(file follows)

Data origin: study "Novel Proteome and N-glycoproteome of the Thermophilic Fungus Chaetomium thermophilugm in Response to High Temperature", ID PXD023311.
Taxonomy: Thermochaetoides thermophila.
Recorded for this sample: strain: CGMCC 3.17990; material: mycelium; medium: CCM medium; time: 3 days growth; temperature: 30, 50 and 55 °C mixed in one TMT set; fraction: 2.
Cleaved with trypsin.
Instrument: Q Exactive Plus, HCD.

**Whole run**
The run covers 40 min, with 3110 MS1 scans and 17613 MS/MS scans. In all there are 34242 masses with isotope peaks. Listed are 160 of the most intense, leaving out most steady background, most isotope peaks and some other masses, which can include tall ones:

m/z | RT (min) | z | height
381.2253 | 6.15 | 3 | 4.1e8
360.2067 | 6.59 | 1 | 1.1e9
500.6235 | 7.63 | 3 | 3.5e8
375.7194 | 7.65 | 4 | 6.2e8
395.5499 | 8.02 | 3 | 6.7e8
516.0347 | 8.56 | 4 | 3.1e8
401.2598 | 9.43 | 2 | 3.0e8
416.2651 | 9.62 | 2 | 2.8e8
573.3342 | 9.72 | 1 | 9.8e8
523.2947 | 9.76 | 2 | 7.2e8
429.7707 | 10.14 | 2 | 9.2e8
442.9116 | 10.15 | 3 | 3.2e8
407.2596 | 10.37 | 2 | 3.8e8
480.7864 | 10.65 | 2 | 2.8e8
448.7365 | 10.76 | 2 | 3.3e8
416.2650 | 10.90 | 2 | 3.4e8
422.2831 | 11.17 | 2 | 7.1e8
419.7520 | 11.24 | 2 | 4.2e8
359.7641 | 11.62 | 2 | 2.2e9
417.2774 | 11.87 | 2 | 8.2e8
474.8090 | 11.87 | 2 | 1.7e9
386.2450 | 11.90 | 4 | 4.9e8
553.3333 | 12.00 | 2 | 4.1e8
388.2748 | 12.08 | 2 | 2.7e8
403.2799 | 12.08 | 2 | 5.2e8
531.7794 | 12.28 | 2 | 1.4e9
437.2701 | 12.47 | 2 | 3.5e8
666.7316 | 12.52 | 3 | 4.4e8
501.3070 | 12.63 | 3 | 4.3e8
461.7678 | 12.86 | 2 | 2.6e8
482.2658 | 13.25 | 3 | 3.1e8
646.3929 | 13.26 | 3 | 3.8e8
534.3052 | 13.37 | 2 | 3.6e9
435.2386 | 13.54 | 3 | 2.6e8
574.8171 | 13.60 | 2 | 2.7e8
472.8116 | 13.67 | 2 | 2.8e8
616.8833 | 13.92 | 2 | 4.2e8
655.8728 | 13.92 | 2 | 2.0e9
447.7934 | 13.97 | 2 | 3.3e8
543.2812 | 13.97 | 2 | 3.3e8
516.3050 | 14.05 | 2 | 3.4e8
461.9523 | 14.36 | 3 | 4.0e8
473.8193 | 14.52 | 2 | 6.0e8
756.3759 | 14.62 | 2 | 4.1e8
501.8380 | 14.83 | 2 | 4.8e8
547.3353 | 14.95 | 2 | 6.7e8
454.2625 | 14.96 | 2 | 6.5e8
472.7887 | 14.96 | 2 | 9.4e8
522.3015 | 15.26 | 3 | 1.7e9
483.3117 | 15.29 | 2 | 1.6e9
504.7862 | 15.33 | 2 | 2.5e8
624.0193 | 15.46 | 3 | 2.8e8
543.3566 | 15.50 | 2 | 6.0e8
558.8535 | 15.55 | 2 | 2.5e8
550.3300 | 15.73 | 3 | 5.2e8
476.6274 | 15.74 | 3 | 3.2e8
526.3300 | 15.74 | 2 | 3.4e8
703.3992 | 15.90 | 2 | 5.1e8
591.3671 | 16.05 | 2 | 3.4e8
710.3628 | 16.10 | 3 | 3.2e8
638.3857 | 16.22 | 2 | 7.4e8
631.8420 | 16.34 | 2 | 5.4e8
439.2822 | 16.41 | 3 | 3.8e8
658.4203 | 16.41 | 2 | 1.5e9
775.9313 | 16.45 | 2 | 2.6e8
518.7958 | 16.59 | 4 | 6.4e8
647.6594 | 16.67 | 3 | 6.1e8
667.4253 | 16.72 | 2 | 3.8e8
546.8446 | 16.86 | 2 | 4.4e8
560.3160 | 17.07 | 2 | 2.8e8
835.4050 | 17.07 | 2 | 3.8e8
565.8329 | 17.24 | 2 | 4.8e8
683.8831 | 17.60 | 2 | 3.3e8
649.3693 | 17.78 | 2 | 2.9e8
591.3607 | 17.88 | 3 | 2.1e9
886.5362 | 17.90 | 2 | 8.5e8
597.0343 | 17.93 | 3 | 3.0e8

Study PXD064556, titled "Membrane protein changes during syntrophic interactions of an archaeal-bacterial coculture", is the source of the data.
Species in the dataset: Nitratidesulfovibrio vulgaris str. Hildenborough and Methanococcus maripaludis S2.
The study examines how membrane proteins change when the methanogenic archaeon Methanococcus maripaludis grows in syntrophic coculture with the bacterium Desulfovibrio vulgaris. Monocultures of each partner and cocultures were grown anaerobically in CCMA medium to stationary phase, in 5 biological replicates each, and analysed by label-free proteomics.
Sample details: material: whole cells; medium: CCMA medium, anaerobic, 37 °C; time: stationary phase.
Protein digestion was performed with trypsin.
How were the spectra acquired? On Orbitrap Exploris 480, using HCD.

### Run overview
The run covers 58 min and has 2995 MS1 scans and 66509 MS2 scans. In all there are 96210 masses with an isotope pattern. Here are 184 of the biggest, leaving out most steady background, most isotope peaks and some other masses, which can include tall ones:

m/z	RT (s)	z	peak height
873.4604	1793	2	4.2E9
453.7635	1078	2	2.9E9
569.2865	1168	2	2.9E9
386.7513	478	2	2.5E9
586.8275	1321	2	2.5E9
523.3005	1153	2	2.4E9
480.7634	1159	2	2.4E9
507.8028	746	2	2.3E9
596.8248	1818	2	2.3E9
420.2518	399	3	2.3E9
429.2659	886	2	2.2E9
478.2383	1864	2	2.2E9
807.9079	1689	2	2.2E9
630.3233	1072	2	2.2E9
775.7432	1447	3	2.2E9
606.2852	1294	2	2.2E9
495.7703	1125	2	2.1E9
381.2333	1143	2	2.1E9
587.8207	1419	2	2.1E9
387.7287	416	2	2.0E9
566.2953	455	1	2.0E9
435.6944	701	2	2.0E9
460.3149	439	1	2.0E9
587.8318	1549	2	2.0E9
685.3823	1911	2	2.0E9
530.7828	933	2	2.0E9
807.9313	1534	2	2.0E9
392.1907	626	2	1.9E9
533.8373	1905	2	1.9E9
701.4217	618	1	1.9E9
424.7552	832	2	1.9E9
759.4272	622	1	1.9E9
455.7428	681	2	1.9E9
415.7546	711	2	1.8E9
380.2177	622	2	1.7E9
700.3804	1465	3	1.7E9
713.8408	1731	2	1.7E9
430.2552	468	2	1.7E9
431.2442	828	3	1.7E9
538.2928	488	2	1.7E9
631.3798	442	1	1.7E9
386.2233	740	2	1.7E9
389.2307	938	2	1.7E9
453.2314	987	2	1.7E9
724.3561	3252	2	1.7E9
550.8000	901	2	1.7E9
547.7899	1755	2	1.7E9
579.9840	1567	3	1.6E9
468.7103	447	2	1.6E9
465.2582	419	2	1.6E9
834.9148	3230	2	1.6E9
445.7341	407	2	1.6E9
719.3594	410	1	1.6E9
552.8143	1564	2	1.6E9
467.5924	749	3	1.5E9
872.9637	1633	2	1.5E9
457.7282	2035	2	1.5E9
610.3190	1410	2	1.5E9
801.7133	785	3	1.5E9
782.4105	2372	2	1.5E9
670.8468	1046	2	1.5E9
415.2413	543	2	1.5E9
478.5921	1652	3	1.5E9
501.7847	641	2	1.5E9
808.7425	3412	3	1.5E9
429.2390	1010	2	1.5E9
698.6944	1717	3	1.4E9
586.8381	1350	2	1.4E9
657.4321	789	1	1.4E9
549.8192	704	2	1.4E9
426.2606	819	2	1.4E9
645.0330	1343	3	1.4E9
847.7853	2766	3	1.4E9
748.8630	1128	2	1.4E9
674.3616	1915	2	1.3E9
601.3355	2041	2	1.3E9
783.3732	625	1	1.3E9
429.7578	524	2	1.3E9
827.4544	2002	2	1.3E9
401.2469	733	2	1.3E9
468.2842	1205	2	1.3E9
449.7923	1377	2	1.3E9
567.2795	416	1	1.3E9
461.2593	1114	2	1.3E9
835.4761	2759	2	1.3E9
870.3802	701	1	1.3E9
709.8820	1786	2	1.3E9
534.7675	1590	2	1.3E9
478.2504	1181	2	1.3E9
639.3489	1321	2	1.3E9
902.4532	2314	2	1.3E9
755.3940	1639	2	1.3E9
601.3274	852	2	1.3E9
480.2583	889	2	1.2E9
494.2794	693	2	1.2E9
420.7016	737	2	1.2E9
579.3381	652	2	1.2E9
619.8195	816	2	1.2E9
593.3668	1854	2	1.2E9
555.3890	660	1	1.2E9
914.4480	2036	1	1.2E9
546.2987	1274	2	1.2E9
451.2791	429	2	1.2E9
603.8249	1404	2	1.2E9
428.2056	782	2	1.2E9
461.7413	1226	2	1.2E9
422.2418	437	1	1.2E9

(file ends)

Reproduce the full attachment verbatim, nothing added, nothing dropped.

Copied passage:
Data origin: study "Novel Proteome and N-glycoproteome of the Thermophilic Fungus Chaetomium thermophilugm in Response to High Temperature", ID PXD023311.
Taxonomy: Thermochaetoides thermophila.
Recorded for this sample: strain: CGMCC 3.17990; material: mycelium; medium: CCM medium; time: 3 days growth; temperature: 30, 50 and 55 °C mixed in one TMT set; fraction: 2.
Cleaved with trypsin.
Instrument: Q Exactive Plus, HCD.

**Whole run**
The run covers 40 min, with 3110 MS1 scans and 17613 MS/MS scans. In all there are 34242 masses with isotope peaks. Listed are 160 of the most intense, leaving out most steady background, most isotope peaks and some other masses, which can include tall ones:

m/z | RT (min) | z | height
381.2253 | 6.15 | 3 | 4.1e8
360.2067 | 6.59 | 1 | 1.1e9
500.6235 | 7.63 | 3 | 3.5e8
375.7194 | 7.65 | 4 | 6.2e8
395.5499 | 8.02 | 3 | 6.7e8
516.0347 | 8.56 | 4 | 3.1e8
401.2598 | 9.43 | 2 | 3.0e8
416.2651 | 9.62 | 2 | 2.8e8
573.3342 | 9.72 | 1 | 9.8e8
523.2947 | 9.76 | 2 | 7.2e8
429.7707 | 10.14 | 2 | 9.2e8
442.9116 | 10.15 | 3 | 3.2e8
407.2596 | 10.37 | 2 | 3.8e8
480.7864 | 10.65 | 2 | 2.8e8
448.7365 | 10.76 | 2 | 3.3e8
416.2650 | 10.90 | 2 | 3.4e8
422.2831 | 11.17 | 2 | 7.1e8
419.7520 | 11.24 | 2 | 4.2e8
359.7641 | 11.62 | 2 | 2.2e9
417.2774 | 11.87 | 2 | 8.2e8
474.8090 | 11.87 | 2 | 1.7e9
386.2450 | 11.90 | 4 | 4.9e8
553.3333 | 12.00 | 2 | 4.1e8
388.2748 | 12.08 | 2 | 2.7e8
403.2799 | 12.08 | 2 | 5.2e8
531.7794 | 12.28 | 2 | 1.4e9
437.2701 | 12.47 | 2 | 3.5e8
666.7316 | 12.52 | 3 | 4.4e8
501.3070 | 12.63 | 3 | 4.3e8
461.7678 | 12.86 | 2 | 2.6e8
482.2658 | 13.25 | 3 | 3.1e8
646.3929 | 13.26 | 3 | 3.8e8
534.3052 | 13.37 | 2 | 3.6e9
435.2386 | 13.54 | 3 | 2.6e8
574.8171 | 13.60 | 2 | 2.7e8
472.8116 | 13.67 | 2 | 2.8e8
616.8833 | 13.92 | 2 | 4.2e8
655.8728 | 13.92 | 2 | 2.0e9
447.7934 | 13.97 | 2 | 3.3e8
543.2812 | 13.97 | 2 | 3.3e8
516.3050 | 14.05 | 2 | 3.4e8
461.9523 | 14.36 | 3 | 4.0e8
473.8193 | 14.52 | 2 | 6.0e8
756.3759 | 14.62 | 2 | 4.1e8
501.8380 | 14.83 | 2 | 4.8e8
547.3353 | 14.95 | 2 | 6.7e8
454.2625 | 14.96 | 2 | 6.5e8
472.7887 | 14.96 | 2 | 9.4e8
522.3015 | 15.26 | 3 | 1.7e9
483.3117 | 15.29 | 2 | 1.6e9
504.7862 | 15.33 | 2 | 2.5e8
624.0193 | 15.46 | 3 | 2.8e8
543.3566 | 15.50 | 2 | 6.0e8
558.8535 | 15.55 | 2 | 2.5e8
550.3300 | 15.73 | 3 | 5.2e8
476.6274 | 15.74 | 3 | 3.2e8
526.3300 | 15.74 | 2 | 3.4e8
703.3992 | 15.90 | 2 | 5.1e8
591.3671 | 16.05 | 2 | 3.4e8
710.3628 | 16.10 | 3 | 3.2e8
638.3857 | 16.22 | 2 | 7.4e8
631.8420 | 16.34 | 2 | 5.4e8
439.2822 | 16.41 | 3 | 3.8e8
658.4203 | 16.41 | 2 | 1.5e9
775.9313 | 16.45 | 2 | 2.6e8
518.7958 | 16.59 | 4 | 6.4e8
647.6594 | 16.67 | 3 | 6.1e8
667.4253 | 16.72 | 2 | 3.8e8
546.8446 | 16.86 | 2 | 4.4e8
560.3160 | 17.07 | 2 | 2.8e8
835.4050 | 17.07 | 2 | 3.8e8
565.8329 | 17.24 | 2 | 4.8e8
683.8831 | 17.60 | 2 | 3.3e8
649.3693 | 17.78 | 2 | 2.9e8
591.3607 | 17.88 | 3 | 2.1e9
886.5362 | 17.90 | 2 | 8.5e8
597.0343 | 17.93 | 3 | 3.0e8

Study PXD064556, titled "Membrane protein changes during syntrophic interactions of an archaeal-bacterial coculture", is the source of the data.
Species in the dataset: Nitratidesulfovibrio vulgaris str. Hildenborough and Methanococcus maripaludis S2.
The study examines how membrane proteins change when the methanogenic archaeon Methanococcus maripaludis grows in syntrophic coculture with the bacterium Desulfovibrio vulgaris. Monocultures of each partner and cocultures were grown anaerobically in CCMA medium to stationary phase, in 5 biological replicates each, and analysed by label-free proteomics.
Sample details: material: whole cells; medium: CCMA medium, anaerobic, 37 °C; time: stationary phase.
Protein digestion was performed with trypsin.
How were the spectra acquired? On Orbitrap Exploris 480, using HCD.

### Run overview
The run covers 58 min and has 2995 MS1 scans and 66509 MS2 scans. In all there are 96210 masses with an isotope pattern. Here are 184 of the biggest, leaving out most steady background, most isotope peaks and some other masses, which can include tall ones:

m/z	RT (s)	z	peak height
873.4604	1793	2	4.2E9
453.7635	1078	2	2.9E9
569.2865	1168	2	2.9E9
386.7513	478	2	2.5E9
586.8275	1321	2	2.5E9
523.3005	1153	2	2.4E9
480.7634	1159	2	2.4E9
507.8028	746	2	2.3E9
596.8248	1818	2	2.3E9
420.2518	399	3	2.3E9
429.2659	886	2	2.2E9
478.2383	1864	2	2.2E9
807.9079	1689	2	2.2E9
630.3233	1072	2	2.2E9
775.7432	1447	3	2.2E9
606.2852	1294	2	2.2E9
495.7703	1125	2	2.1E9
381.2333	1143	2	2.1E9
587.8207	1419	2	2.1E9
387.7287	416	2	2.0E9
566.2953	455	1	2.0E9
435.6944	701	2	2.0E9
460.3149	439	1	2.0E9
587.8318	1549	2	2.0E9
685.3823	1911	2	2.0E9
530.7828	933	2	2.0E9
807.9313	1534	2	2.0E9
392.1907	626	2	1.9E9
533.8373	1905	2	1.9E9
701.4217	618	1	1.9E9
424.7552	832	2	1.9E9
759.4272	622	1	1.9E9
455.7428	681	2	1.9E9
415.7546	711	2	1.8E9
380.2177	622	2	1.7E9
700.3804	1465	3	1.7E9
713.8408	1731	2	1.7E9
430.2552	468	2	1.7E9
431.2442	828	3	1.7E9
538.2928	488	2	1.7E9
631.3798	442	1	1.7E9
386.2233	740	2	1.7E9
389.2307	938	2	1.7E9
453.2314	987	2	1.7E9
724.3561	3252	2	1.7E9
550.8000	901	2	1.7E9
547.7899	1755	2	1.7E9
579.9840	1567	3	1.6E9
468.7103	447	2	1.6E9
465.2582	419	2	1.6E9
834.9148	3230	2	1.6E9
445.7341	407	2	1.6E9
719.3594	410	1	1.6E9
552.8143	1564	2	1.6E9
467.5924	749	3	1.5E9
872.9637	1633	2	1.5E9
457.7282	2035	2	1.5E9
610.3190	1410	2	1.5E9
801.7133	785	3	1.5E9
782.4105	2372	2	1.5E9
670.8468	1046	2	1.5E9
415.2413	543	2	1.5E9
478.5921	1652	3	1.5E9
501.7847	641	2	1.5E9
808.7425	3412	3	1.5E9
429.2390	1010	2	1.5E9
698.6944	1717	3	1.4E9
586.8381	1350	2	1.4E9
657.4321	789	1	1.4E9
549.8192	704	2	1.4E9
426.2606	819	2	1.4E9
645.0330	1343	3	1.4E9
847.7853	2766	3	1.4E9
748.8630	1128	2	1.4E9
674.3616	1915	2	1.3E9
601.3355	2041	2	1.3E9
783.3732	625	1	1.3E9
429.7578	524	2	1.3E9
827.4544	2002	2	1.3E9
401.2469	733	2	1.3E9
468.2842	1205	2	1.3E9
449.7923	1377	2	1.3E9
567.2795	416	1	1.3E9
461.2593	1114	2	1.3E9
835.4761	2759	2	1.3E9
870.3802	701	1	1.3E9
709.8820	1786	2	1.3E9
534.7675	1590	2	1.3E9
478.2504	1181	2	1.3E9
639.3489	1321	2	1.3E9
902.4532	2314	2	1.3E9
755.3940	1639	2	1.3E9
601.3274	852	2	1.3E9
480.2583	889	2	1.2E9
494.2794	693	2	1.2E9
420.7016	737	2	1.2E9
579.3381	652	2	1.2E9
619.8195	816	2	1.2E9
593.3668	1854	2	1.2E9
555.3890	660	1	1.2E9
914.4480	2036	1	1.2E9
546.2987	1274	2	1.2E9
451.2791	429	2	1.2E9
603.8249	1404	2	1.2E9
428.2056	782	2	1.2E9
461.7413	1226	2	1.2E9
422.2418	437	1	1.2E9